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FOCUS: Russia-Ukraine War

How The Dam Destruction Will Impact Ukraine's Counteroffensive — And What That Tells Us

When both sides of a conflict blame each other for something as important as the destruction of the Nova Kakhovka dam, there's only one way to understand what's going on: find out who benefits from the crime.

Three Ukrainian Servicemen aim their rifles towards the camera during training

Servicemen during a training session of the Offensive Guard of the National Guard, Kharkiv Region, Ukraine.

Pierre Haski


PARIS — Moscow and Kyiv continue to blame each other for blowing up the Nova Kakhovka dam in Russian-controlled Ukrainian territory. The dam's destruction is flooding the region around Kherson, the main town retaken by the Ukrainians last November.

It's a humanitarian and ecological disaster, and a major offense. It's worth pointing out that the Geneva Conventions formally prohibit attacks on dams, dikes or nuclear power plants, so this may constitute a war crime.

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The immediate consequence of this sabotage is that it could hamper a possible Ukrainian counteroffensive in this strategic region. If the Ukrainians had considered launching their long-awaited and much-trumpeted assault in the Kherson region, this is now doubtful.

The flooding and state of the soil over the next few weeks makes the passage of armored vehicles and troops no longer possible.

This could force Ukrainian forces to divert some of their resources to deal with the humanitarian emergency, and to review their attack plans. From this point of view, it's a setback for Kyiv.

High stakes

If, as Ukrainian President Volodymyr Zelensky vehemently proclaims, it was indeed the Russians who blew up the dam, this is yet another step in the conflict's escalation.

Since the Russian invasion began, we've seen the blackmail of grain exports, a nuclear power plant taken hostage, civilian homes deliberately targeted and the destruction of entire towns. Unable to achieve its initial objectives of conquering power in Kyiv, Moscow is waging a war of unabashed brutality.

Putin cannot give the Ukrainians the slightest chance of success.

But the stakes are obviously high: Vladimir Putin cannot afford to give the announced Ukrainian offensive the slightest chance of success.

Flooding after an attack on the Nova Kakhovka dam

A view of the flooded Dnipro River in Novaya Kakhovka after a dam was breached, June 7, 2023

Alexei Konovalov / ZUMA

New parameters

The Ukrainian army's offensive, which has been rumored in recent days to have already begun, has taken on political as well as military significance. Reinforced by Western weapons and troops recently returned from training in NATO countries, Ukraine has been preparing for weeks.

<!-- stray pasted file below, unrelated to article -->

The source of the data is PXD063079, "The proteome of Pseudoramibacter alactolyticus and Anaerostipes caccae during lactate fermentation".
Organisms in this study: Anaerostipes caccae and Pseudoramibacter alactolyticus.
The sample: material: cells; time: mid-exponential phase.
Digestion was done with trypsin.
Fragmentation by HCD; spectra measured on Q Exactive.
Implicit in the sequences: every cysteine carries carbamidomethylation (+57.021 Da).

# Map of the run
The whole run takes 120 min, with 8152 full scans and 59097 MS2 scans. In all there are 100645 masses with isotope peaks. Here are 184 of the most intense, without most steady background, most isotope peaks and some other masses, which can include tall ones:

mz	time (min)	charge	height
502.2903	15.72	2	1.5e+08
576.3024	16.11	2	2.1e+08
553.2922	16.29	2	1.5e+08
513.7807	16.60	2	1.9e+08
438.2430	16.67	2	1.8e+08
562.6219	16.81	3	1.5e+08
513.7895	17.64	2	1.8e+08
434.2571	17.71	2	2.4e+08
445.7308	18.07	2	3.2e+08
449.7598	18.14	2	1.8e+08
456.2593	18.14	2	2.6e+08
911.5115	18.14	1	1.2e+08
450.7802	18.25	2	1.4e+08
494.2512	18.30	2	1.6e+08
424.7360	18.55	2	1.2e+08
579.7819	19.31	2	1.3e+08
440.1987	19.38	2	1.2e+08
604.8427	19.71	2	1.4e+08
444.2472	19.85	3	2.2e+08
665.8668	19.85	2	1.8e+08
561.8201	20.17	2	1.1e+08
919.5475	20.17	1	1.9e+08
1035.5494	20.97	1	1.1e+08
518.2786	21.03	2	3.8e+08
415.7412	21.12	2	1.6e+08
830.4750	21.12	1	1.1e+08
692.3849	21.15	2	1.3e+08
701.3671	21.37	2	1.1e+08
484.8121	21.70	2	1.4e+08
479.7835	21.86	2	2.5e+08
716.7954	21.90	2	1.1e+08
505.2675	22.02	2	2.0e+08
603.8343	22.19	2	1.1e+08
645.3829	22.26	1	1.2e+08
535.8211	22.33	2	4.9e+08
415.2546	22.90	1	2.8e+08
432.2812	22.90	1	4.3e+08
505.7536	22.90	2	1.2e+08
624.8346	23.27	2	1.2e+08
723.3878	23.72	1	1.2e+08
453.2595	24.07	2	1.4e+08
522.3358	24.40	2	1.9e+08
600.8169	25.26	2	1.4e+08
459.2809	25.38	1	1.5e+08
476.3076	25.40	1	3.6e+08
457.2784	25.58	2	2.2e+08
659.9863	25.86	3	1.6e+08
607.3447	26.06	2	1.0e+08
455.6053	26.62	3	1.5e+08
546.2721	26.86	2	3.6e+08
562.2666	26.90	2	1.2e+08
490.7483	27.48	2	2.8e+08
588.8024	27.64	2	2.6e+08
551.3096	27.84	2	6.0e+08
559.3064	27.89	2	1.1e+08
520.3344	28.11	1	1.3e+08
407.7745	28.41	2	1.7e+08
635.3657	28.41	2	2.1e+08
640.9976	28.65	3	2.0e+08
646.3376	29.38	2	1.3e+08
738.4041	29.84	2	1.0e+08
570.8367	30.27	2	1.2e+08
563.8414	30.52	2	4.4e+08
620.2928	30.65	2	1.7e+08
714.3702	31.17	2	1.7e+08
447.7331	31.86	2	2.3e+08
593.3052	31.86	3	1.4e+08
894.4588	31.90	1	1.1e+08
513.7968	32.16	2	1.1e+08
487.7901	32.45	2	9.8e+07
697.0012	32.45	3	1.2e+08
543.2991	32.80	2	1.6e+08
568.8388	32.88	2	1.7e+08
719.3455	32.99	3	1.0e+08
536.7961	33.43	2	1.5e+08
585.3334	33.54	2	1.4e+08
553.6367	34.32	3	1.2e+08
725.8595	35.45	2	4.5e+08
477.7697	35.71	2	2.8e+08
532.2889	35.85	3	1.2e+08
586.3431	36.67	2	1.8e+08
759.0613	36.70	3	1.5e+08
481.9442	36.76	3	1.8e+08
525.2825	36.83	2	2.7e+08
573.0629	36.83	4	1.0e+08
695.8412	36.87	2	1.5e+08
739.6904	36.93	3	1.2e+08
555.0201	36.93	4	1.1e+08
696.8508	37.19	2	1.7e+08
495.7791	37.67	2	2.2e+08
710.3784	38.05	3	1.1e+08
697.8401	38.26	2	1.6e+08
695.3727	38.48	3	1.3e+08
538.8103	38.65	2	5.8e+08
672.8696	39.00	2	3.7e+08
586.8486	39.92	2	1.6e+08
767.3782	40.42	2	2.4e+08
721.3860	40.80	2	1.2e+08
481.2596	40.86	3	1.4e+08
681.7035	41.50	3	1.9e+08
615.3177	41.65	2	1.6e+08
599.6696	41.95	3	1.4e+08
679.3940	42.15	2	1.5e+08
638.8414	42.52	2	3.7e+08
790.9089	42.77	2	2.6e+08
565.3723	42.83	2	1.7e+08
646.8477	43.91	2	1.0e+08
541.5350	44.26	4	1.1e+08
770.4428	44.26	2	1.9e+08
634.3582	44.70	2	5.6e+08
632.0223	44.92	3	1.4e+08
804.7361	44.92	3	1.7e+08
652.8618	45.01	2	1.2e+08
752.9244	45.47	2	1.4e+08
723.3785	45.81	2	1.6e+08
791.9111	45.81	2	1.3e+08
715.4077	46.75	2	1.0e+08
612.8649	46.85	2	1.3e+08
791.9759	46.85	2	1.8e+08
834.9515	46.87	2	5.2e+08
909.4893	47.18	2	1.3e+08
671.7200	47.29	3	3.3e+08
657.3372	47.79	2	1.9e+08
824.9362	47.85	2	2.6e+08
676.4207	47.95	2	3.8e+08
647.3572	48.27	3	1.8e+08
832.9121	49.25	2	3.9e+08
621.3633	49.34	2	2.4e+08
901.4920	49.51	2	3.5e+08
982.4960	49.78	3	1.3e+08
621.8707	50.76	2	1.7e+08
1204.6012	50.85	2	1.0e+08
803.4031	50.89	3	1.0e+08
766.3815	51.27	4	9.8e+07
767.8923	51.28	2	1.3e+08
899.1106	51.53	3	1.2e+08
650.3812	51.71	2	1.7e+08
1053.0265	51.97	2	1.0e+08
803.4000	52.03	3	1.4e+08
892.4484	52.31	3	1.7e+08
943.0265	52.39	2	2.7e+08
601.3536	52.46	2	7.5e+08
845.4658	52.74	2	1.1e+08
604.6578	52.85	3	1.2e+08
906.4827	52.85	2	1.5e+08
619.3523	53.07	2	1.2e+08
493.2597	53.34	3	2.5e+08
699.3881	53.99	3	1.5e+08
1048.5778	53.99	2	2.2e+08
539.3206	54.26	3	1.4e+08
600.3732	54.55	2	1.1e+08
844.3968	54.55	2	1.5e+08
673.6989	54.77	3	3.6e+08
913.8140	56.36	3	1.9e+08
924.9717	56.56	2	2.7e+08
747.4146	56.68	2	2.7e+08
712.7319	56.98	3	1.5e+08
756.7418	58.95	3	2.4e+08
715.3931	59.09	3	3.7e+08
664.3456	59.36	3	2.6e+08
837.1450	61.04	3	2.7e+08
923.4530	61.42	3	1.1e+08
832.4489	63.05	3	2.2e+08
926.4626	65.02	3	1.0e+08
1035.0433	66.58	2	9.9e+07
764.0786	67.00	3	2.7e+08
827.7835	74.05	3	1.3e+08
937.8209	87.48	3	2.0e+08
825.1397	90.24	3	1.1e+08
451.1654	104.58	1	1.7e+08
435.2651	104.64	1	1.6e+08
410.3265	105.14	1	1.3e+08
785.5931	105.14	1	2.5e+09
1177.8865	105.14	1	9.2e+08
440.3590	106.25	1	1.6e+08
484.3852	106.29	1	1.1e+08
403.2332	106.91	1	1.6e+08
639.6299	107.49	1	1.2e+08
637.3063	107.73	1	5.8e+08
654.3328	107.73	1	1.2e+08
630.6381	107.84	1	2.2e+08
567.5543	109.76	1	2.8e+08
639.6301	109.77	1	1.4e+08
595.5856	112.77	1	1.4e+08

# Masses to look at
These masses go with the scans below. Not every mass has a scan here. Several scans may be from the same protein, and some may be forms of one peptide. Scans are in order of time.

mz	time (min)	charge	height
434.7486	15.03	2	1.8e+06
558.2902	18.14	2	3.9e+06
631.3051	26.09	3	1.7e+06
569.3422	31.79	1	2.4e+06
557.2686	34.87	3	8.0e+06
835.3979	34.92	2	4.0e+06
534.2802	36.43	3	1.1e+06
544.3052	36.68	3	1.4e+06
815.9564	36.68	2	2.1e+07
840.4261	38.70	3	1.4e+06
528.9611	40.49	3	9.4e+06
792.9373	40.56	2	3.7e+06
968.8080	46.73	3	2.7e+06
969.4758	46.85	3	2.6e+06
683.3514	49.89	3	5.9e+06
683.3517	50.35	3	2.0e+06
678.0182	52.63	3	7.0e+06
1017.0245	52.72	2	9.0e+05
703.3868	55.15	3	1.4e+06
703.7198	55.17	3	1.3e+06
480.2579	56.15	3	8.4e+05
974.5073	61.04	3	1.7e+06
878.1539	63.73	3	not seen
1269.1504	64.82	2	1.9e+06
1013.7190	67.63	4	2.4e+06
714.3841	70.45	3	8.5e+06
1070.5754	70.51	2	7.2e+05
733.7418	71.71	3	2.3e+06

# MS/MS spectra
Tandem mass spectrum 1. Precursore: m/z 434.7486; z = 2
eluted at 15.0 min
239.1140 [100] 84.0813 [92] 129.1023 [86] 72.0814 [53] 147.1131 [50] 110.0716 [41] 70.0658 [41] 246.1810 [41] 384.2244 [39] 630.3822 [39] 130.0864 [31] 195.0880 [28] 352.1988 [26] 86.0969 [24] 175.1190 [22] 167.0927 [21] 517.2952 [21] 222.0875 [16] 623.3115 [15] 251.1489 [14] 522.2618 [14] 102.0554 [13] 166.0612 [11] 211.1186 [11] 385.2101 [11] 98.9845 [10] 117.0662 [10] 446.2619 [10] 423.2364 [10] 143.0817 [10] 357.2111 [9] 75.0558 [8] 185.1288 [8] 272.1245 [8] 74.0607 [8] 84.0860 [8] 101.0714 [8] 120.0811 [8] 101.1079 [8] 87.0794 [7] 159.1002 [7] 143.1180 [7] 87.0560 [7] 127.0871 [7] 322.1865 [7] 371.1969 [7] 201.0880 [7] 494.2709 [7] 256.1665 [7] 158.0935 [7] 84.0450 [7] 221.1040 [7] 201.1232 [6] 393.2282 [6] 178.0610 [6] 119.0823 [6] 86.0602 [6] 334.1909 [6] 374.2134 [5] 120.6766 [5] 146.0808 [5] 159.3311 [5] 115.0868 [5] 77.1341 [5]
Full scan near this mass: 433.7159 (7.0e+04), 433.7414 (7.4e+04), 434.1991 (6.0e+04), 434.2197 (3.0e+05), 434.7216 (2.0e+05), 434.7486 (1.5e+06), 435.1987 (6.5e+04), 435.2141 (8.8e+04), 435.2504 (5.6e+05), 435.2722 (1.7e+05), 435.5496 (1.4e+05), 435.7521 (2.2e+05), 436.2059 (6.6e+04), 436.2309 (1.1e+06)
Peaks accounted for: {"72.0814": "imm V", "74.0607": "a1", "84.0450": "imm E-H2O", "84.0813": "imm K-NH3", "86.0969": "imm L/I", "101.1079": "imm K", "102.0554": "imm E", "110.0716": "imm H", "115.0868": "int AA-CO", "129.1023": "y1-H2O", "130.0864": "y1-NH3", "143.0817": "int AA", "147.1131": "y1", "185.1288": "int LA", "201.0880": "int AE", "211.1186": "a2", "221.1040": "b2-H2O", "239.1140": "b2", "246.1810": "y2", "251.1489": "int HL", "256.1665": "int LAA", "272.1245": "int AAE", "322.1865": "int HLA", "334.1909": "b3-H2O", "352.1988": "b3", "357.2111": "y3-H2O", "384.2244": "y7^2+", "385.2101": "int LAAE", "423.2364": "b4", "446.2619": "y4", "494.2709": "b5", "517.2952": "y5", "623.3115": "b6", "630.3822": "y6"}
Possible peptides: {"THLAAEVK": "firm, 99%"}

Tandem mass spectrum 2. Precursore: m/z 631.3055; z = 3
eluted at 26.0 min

Ukraine faces a 1,000-kilometer wall of Russian defenses. If Russia succeeds in preventing the Ukrainian army from reclaiming a significant part of the occupied territories, the pressure will be on to transform Ukraine into yet another "frozen conflict." That is what the Chinese emissary to Europe proposed a few days ago: a ceasefire that would freeze the positions of both sides.

This is the only way for Moscow to consolidate its gains, and it is unacceptable to Kyiv as long as there is any hope of reconquering the territory by force. The partial destruction of the dam takes on a particular significance in this context: it changes the parameters of the Ukrainian offensive.

Taking back its territory has become a little more difficult, but Ukraine knows it has no choice.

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FOCUS: Russia-Ukraine War

Black Sea Survivor: Tale Of A Ukrainian Special Agent Thrown Overboard In Enemy Waters

This is a tale of a Ukrainian special forces operator who wound up surviving 14 hours at sea, staying afloat and dodging Russian air and sea patrols.

Black Sea Survivor: Tale Of A Ukrainian Special Agent Thrown Overboard In Enemy Waters

Looking at the Black Sea in Odessa, Ukraine.

Rustem Khalilov and Roksana Kasumova

KYIV — During a covert operation in the Black Sea, a Ukrainian special agent was thrown overboard and spent the next 14 hours alone at sea, surrounded by enemy forces.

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The agent, who uses the call-sign "Conan," agreed to speak to Ukrainska Pravda, to share the details of nearly being lost forever at sea. He also shared some background on how he arrived in the Ukrainian special forces. Having grown up in a village in a rural territory of Ukraine, Conan describes himself as "a simple guy."

He'd worked in law enforcement, personal security and had a job as a fitness trainer when Russia launched its full-scale invasion on Feb. 24, 2022. That's when he signed up with the Ukrainian Armed Forces, Main Directorate of Intelligence "Artan" battalion. It was nearly 18 months into his service, when Conan faced the most harrowing experience of the war. Here's his first-hand account:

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